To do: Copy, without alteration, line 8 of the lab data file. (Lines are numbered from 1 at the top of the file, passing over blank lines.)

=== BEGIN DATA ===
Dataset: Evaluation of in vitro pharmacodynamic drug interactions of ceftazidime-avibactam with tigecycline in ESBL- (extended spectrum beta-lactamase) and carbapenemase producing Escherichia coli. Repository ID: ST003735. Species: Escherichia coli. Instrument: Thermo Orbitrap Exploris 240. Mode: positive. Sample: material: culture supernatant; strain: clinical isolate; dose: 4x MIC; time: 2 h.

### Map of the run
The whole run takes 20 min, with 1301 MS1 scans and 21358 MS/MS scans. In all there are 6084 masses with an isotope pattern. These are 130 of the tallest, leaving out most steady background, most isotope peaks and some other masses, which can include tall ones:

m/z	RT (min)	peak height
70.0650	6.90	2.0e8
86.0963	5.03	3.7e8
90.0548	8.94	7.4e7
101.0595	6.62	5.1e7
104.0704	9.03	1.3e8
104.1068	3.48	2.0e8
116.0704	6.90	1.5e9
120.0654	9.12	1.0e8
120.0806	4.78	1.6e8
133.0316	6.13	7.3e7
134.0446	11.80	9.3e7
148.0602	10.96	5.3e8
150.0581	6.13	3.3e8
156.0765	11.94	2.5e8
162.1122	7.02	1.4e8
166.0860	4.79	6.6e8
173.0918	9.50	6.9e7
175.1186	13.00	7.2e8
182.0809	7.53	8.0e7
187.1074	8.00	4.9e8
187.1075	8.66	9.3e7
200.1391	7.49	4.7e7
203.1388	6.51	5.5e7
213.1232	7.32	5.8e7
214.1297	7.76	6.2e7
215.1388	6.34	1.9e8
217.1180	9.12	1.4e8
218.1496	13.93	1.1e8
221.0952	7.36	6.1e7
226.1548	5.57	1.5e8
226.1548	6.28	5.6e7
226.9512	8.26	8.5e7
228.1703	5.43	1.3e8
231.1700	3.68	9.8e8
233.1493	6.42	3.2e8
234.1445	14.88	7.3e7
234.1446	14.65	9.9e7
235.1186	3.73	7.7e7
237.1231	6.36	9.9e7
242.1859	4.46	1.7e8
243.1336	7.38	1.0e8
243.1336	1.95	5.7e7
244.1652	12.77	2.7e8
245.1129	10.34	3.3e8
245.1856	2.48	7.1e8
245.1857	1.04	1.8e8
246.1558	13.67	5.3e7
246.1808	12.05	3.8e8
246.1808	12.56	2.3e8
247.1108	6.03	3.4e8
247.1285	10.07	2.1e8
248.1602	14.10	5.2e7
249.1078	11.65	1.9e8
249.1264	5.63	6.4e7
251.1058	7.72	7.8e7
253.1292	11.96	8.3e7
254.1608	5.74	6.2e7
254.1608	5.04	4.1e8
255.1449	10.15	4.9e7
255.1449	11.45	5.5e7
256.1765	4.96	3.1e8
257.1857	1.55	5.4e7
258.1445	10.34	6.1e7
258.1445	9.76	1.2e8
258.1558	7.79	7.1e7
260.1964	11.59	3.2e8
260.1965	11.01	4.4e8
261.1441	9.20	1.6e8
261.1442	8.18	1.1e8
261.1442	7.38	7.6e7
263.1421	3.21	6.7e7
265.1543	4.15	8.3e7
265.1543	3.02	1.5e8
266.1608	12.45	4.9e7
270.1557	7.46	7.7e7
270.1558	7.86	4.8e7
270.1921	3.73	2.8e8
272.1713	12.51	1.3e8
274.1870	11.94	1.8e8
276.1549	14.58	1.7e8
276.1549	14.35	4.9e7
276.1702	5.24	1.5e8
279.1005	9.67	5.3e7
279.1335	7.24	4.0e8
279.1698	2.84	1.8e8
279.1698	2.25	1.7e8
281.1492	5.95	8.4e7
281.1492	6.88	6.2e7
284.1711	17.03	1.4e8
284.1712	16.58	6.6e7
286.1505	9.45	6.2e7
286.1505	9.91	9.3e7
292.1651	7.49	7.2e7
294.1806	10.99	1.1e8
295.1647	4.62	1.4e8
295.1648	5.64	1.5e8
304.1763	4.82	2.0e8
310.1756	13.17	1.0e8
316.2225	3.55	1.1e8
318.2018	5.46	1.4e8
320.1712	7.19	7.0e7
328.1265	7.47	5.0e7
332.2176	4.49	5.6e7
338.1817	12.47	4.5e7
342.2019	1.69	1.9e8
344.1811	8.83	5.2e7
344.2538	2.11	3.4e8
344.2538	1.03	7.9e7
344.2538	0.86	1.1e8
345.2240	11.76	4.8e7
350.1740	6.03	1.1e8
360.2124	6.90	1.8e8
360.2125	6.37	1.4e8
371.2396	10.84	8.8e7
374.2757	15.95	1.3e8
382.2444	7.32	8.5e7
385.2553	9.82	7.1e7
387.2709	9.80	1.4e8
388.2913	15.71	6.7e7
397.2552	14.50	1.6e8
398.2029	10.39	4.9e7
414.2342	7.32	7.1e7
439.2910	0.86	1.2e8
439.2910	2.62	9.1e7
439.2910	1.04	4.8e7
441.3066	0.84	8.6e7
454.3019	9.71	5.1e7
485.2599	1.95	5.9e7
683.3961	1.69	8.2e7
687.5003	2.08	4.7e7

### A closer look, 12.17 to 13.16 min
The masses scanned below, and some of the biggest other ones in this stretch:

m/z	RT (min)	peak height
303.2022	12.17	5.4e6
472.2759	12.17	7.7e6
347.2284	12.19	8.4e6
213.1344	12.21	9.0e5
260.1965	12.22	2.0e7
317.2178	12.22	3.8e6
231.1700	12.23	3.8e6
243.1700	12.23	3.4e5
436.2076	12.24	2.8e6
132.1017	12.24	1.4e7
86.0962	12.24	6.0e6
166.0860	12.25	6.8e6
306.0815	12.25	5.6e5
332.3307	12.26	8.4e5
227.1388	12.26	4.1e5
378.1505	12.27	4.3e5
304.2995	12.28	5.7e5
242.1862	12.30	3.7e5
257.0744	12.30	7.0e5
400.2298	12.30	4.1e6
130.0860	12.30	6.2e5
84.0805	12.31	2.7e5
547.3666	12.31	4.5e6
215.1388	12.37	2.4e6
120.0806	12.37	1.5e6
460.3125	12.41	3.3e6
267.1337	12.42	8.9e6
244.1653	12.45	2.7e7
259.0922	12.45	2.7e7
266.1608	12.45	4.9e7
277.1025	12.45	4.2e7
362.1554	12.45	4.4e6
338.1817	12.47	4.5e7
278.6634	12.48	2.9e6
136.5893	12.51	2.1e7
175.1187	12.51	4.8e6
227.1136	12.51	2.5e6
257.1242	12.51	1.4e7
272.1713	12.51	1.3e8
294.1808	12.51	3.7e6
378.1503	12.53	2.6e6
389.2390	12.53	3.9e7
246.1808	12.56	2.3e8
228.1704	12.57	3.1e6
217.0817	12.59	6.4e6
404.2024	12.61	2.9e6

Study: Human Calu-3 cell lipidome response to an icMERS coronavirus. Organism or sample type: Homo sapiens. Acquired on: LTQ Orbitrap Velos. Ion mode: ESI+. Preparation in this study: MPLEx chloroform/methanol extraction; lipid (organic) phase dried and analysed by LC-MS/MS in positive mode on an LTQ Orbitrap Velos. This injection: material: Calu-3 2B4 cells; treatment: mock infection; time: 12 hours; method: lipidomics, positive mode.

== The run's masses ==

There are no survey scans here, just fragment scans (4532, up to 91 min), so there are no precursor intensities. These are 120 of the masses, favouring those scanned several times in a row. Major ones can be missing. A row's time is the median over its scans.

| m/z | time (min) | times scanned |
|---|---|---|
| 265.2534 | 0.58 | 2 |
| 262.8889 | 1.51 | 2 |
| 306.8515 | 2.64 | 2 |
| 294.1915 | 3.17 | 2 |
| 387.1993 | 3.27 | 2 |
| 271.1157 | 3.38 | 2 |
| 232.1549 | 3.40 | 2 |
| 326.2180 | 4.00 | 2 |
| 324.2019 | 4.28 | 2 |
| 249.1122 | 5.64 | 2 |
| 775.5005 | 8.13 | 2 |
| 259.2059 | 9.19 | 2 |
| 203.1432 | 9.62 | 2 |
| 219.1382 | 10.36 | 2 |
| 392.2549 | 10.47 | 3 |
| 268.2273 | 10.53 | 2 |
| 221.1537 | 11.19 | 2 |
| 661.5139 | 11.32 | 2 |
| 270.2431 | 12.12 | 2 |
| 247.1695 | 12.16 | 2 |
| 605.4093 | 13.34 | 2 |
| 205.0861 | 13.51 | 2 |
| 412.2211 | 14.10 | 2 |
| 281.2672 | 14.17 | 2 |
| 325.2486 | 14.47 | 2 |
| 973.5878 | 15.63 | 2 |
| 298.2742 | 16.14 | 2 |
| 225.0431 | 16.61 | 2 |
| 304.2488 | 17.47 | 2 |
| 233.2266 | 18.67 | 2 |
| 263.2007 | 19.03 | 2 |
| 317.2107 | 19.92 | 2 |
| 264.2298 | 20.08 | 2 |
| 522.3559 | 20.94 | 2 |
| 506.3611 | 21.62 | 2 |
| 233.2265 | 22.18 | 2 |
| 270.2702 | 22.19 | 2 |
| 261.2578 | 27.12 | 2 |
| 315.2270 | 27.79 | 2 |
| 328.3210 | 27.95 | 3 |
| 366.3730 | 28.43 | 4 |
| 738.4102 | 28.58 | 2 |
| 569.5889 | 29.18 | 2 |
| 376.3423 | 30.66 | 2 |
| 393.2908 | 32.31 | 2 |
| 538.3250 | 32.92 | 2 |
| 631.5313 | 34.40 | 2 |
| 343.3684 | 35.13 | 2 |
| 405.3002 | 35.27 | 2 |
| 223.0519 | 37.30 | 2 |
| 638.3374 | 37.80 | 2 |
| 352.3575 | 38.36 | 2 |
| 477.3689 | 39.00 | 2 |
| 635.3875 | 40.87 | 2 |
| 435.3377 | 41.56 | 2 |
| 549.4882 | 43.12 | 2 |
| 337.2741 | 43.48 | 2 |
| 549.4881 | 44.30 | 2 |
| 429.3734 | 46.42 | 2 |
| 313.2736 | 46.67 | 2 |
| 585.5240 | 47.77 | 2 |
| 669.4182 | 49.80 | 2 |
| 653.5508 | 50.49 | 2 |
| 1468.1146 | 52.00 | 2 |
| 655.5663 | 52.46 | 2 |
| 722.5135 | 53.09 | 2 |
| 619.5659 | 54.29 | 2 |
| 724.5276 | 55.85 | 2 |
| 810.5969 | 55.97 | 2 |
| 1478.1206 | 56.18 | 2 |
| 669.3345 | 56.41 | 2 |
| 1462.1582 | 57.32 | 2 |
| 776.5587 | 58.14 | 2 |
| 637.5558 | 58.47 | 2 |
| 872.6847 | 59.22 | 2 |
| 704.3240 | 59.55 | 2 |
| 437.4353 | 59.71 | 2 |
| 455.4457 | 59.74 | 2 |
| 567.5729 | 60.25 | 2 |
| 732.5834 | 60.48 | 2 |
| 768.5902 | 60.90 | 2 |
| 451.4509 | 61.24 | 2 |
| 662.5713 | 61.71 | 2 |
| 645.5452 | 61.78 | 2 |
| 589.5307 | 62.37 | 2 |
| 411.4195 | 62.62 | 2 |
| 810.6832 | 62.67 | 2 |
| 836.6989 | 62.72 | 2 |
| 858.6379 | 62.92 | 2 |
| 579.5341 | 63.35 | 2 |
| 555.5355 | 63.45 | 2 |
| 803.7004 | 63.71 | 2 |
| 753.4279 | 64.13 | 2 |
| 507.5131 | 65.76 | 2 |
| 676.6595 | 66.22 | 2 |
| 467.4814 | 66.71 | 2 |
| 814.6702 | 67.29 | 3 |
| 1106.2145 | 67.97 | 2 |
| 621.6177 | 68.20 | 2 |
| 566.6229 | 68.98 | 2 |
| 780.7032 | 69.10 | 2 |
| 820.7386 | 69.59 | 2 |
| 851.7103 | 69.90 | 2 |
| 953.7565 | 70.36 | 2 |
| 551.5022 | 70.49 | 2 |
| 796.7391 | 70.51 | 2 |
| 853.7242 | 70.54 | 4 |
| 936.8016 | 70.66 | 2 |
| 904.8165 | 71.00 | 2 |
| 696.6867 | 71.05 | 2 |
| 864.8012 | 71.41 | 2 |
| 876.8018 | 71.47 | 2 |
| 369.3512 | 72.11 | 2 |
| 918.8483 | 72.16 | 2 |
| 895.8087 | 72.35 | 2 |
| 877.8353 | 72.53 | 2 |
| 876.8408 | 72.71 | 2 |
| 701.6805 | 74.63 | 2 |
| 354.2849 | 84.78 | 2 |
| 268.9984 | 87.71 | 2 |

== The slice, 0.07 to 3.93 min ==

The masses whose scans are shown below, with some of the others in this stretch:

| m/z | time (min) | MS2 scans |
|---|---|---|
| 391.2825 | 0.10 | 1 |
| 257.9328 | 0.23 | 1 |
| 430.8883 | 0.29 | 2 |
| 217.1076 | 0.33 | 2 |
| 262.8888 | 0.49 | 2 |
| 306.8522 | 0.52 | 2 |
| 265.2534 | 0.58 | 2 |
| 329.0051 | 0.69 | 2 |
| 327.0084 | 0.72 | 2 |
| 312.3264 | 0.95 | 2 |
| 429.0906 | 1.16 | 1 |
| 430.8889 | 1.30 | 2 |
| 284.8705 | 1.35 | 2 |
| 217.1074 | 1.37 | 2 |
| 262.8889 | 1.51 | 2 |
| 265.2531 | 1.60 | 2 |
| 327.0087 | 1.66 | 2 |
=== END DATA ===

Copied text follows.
101.0595	6.62	5.1e7